Last week was the Addressing the Needs of our Growing Newcomer Population forum at Urban Promise Academy. Our goals were for funders and district leaders to hear about what is working for our newcomer students, and what gaps still exist. Newcomers are students who have been in the US for less than one year.
I learned a lot from listening to our students and teachers, and I have shared some of my learnings below. The main takeaway for me was that, despite increased staffing for newcomers as a result of this year's budget, we are still severely understaffed where newcomer programs are concerned. The new position created, Newcomer Coordinator, is helping to coordinate services and provide overall guidance to our schools with newcomers, but there are several pressing needs that are still not being met.
Listening to Fremont High School teacher Michelle de Jesus Guzman. Fremont High School has one of the largest newcomer programs in OUSD.
1. We need more staff who speak the languages of the families represented in the school. Many schools have two dozen or more home languages represented in the school, and the ability to communicate with families and students in their language is critical to the success of our students. It also helps to build trust with populations that often do not trust authority figures, and can help us to better understand the obstacles families experience, which helps to better support students.
2. We need lower student to teacher ratios for newcomers in order to ensure that we can deal with additional needs that newcomers students often have, especially those that have experienced trauma in their countries of origin.
3. There are particular challenges in developing teachers who are trained to work with newcomers, who can speak the students' language AND are trained as Special Education teachers. This is an area that we need to do better in.
4. Our elementary schools have not been the focus for our newcomer programs, and as a result, many of the elementary school teachers who attended the forum reported feeling that they have not received any specific training or support as teachers of newcomer students. We have to provide better support to elementary school teachers with newcomer students.
5. We need to work with the Student Assignment Office to be more intentional about how and where in Oakland newcomer students are placed.
6. We need to improve our projections for staffing for newcomers. The projections were way off for some schools, which means that we did not have sufficient people in place to prepare for and support our students.
7. We need more wraparound supports for newcomers, including bus passes to make it easier for students to get to school, housing assistance for unaccompanied minor students who are kicked out of relatives' homes, and greater access to mental health services. Also, students need to be assessed much sooner after they arrive in the school community. Sometimes it takes several months for students to be assessed, which leads to delays in students getting their needs met.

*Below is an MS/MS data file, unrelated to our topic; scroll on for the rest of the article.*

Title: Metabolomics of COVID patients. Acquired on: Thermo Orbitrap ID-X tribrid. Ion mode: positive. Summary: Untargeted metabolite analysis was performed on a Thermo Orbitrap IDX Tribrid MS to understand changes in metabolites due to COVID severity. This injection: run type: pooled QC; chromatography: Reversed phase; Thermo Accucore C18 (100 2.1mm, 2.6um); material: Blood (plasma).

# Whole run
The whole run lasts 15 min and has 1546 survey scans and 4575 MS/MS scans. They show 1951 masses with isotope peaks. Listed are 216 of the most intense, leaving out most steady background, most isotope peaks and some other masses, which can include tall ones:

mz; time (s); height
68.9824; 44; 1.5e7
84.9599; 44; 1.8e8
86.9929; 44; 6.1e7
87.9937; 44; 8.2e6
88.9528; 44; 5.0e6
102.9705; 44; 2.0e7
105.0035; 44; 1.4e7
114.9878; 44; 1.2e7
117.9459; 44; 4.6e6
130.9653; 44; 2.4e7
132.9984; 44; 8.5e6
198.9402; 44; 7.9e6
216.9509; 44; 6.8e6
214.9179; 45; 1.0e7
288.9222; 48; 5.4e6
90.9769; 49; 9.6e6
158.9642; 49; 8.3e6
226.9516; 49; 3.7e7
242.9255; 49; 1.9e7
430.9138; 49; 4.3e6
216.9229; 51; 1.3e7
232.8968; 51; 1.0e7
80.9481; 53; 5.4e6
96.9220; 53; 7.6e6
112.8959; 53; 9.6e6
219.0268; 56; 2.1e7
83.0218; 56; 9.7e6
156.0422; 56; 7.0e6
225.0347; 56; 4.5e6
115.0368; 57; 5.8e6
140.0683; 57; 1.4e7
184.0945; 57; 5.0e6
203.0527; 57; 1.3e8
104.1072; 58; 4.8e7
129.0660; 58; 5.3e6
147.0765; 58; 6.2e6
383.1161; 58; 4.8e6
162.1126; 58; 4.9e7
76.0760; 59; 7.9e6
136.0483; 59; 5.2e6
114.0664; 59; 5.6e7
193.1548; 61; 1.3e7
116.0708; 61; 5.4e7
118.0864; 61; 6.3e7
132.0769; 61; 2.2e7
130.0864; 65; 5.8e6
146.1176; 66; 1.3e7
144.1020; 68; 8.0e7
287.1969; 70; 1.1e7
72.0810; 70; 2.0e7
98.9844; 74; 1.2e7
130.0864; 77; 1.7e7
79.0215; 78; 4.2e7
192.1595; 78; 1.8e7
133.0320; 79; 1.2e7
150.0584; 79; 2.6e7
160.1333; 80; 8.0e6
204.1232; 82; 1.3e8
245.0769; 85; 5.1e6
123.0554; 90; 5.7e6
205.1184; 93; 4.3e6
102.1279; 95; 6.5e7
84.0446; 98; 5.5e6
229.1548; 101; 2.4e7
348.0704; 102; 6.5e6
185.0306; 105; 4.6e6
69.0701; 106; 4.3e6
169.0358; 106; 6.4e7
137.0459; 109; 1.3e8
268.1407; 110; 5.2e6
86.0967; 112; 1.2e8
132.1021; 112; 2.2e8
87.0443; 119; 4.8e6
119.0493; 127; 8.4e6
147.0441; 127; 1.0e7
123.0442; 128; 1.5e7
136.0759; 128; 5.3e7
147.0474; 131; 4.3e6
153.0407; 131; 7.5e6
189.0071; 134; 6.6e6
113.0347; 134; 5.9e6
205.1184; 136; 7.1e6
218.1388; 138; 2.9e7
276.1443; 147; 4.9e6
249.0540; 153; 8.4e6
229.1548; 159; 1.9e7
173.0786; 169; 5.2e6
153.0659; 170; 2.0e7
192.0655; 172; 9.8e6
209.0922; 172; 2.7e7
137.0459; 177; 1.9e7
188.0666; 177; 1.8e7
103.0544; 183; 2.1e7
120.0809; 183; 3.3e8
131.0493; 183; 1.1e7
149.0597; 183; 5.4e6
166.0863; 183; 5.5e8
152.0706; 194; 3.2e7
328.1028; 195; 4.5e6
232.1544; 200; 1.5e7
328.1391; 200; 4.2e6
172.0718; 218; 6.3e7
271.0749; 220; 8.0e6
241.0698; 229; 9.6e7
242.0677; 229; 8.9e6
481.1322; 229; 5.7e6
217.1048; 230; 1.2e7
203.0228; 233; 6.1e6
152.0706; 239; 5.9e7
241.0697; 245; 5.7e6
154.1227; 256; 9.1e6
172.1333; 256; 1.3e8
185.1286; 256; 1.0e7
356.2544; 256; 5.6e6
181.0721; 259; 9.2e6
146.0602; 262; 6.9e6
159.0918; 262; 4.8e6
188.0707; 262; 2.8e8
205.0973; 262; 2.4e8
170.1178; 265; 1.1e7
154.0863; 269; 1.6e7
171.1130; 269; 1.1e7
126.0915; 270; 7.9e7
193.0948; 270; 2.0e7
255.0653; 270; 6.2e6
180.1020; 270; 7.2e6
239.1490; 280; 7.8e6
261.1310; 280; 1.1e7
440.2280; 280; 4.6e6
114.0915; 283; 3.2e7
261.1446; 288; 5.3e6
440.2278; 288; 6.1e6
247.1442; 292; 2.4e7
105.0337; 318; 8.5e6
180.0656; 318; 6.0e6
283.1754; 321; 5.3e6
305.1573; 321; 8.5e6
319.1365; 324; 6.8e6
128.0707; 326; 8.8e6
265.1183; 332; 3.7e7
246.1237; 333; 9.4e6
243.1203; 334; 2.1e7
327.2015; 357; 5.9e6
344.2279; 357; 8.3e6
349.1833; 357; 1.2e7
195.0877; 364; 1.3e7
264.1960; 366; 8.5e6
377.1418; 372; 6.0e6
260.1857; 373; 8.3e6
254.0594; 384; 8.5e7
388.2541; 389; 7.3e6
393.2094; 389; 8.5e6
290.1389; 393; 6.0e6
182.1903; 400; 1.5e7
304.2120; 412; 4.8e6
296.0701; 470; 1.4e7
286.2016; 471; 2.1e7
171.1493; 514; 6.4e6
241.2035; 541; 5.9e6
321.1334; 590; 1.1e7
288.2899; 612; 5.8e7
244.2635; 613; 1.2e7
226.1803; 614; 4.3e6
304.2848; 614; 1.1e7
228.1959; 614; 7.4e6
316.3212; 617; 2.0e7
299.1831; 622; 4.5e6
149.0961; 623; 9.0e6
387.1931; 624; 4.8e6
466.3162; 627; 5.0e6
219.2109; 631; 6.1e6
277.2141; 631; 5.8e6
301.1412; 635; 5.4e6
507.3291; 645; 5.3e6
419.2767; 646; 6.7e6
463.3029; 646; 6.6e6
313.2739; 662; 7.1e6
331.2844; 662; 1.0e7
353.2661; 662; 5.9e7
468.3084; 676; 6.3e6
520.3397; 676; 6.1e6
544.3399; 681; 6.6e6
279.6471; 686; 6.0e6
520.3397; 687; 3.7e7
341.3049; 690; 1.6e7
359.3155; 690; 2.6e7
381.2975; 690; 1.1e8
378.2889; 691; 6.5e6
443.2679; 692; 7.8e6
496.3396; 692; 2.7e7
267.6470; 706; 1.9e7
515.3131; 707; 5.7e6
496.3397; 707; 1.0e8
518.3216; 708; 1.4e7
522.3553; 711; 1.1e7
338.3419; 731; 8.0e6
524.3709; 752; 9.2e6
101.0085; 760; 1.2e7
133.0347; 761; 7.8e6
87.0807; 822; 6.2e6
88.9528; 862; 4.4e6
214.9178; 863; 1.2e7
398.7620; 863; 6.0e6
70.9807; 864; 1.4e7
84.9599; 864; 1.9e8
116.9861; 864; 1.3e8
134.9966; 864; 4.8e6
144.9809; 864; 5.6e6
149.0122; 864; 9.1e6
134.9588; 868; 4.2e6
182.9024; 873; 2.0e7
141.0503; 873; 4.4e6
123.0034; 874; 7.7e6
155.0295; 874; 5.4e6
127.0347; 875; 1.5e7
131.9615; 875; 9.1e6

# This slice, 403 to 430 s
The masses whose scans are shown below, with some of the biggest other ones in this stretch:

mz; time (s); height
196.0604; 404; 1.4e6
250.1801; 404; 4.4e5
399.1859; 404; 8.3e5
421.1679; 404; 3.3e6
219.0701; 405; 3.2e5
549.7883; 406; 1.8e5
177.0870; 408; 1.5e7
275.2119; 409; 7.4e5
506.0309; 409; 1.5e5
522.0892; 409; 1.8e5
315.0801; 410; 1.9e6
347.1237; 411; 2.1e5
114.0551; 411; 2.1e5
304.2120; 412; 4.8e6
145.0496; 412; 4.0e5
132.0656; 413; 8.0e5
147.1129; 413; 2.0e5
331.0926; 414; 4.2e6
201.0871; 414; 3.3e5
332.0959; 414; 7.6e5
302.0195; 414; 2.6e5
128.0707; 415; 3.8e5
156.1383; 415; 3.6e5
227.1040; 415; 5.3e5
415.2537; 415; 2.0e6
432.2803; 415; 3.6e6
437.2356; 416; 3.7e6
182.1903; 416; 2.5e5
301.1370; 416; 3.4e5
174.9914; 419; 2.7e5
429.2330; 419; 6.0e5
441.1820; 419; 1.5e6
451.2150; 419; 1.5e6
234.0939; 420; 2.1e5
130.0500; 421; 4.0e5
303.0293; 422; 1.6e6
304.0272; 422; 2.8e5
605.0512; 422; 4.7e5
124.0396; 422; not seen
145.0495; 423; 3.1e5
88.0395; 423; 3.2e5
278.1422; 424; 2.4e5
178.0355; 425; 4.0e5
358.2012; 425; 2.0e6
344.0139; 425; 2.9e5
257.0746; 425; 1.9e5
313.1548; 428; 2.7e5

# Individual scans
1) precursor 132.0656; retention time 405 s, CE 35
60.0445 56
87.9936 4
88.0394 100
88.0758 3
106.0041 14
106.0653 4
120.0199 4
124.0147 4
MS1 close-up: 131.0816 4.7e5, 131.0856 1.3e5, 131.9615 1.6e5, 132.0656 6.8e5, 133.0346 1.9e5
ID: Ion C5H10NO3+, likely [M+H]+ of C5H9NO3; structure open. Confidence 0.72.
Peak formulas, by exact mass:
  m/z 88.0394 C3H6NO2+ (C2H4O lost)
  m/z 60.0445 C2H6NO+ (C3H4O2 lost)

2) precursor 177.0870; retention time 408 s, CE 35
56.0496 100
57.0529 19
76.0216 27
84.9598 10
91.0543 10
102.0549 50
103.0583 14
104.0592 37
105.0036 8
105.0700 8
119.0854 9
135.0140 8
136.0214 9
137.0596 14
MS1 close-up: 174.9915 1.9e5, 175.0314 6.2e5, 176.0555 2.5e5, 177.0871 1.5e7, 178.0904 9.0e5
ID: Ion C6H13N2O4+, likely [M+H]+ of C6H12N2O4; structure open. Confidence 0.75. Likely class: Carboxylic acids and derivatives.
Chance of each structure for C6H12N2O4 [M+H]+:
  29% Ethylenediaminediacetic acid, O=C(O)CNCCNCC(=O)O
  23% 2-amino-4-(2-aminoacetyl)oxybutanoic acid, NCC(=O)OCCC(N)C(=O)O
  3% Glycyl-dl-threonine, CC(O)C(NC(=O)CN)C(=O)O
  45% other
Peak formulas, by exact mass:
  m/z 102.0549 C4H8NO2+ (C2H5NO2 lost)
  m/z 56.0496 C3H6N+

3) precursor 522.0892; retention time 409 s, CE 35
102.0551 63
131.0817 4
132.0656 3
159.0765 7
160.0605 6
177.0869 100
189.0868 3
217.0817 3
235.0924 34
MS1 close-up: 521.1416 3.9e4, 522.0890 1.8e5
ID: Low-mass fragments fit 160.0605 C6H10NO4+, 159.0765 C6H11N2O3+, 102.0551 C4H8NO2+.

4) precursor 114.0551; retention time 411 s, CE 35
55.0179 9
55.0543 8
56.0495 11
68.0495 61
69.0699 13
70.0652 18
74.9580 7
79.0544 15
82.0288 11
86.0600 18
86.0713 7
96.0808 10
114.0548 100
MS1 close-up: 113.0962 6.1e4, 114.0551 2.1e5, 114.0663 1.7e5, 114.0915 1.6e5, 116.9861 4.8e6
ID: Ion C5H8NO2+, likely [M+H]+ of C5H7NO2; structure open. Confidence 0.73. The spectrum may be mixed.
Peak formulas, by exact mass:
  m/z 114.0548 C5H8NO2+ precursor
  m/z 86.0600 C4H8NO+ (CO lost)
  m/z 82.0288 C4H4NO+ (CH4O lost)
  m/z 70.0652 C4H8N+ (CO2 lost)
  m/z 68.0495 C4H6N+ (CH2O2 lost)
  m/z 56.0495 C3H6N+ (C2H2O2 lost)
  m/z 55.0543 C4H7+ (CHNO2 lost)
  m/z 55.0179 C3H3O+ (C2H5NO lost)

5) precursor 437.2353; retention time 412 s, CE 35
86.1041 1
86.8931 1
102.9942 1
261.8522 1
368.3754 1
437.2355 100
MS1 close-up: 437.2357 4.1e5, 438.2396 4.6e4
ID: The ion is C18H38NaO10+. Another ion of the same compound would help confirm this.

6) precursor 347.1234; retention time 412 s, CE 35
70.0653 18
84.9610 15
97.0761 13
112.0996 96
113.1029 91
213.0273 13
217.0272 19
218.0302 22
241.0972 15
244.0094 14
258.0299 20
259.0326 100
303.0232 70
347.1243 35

8. Teachers need more support and training in order to work with newcomers, especially in the areas of curriculum development and language training. One teacher suggested that we incentivize teachers to learn the home languages of our students, by offering tuition reimbursement or paid time for teachers to take language classes. Another teacher said that there is a great need to adapt standard curriculum to meet the needs of newcomers, which is very time-consuming, especially with the large number of newcomer students with histories of interrupted formal education.
9. I learned that not all students are eligible to be tested in their home languages, especially after a student's first year in the US. That was disturbing for me, because schools are often evaluated on the basis of standardized test scores. We have numerous schools in Oakland that have large numbers of newcomer students who are still learning English, however the students are being tested in English. Those results tell only a small part of the story about how schools are serving students, and are often inaccurate representations of how students are doing.
10. The last thing that I heard loud and clear is that there are not yet common standards and practices between newcomer programs in Oakland, and there is a need for more consistency among programs, and for each site to have a Newcomer Coordinator.
This is clearly a long list of needs, and we probably cannot address them all in the coming year. This year we managed to get classrooms opened for newcomers based on our projections of the students that would be coming, which was a big win. We also started a partnership with Mills College to provide professional development to newcomer teachers, and are working with the Teaching Channel to share strong newcomer teaching practices more widely.
I hope that we can get some of the items I listed above resourced in the coming year.
One opportunity I am particularly excited about is hiring more interpreters, because I believe that can help us make progress on many fronts. It will help us reach out to more families about attendance and school discipline issues in their language, we can better support student achievement when teachers can communicate more easily with families, and it will also strengthen school governance teams, and make it possible for a wider variety of the school community to participate.
It is clear that adequate staffing is critical to the success of newcomer students, and we need to allocate more resources to strengthen our newcomer programs.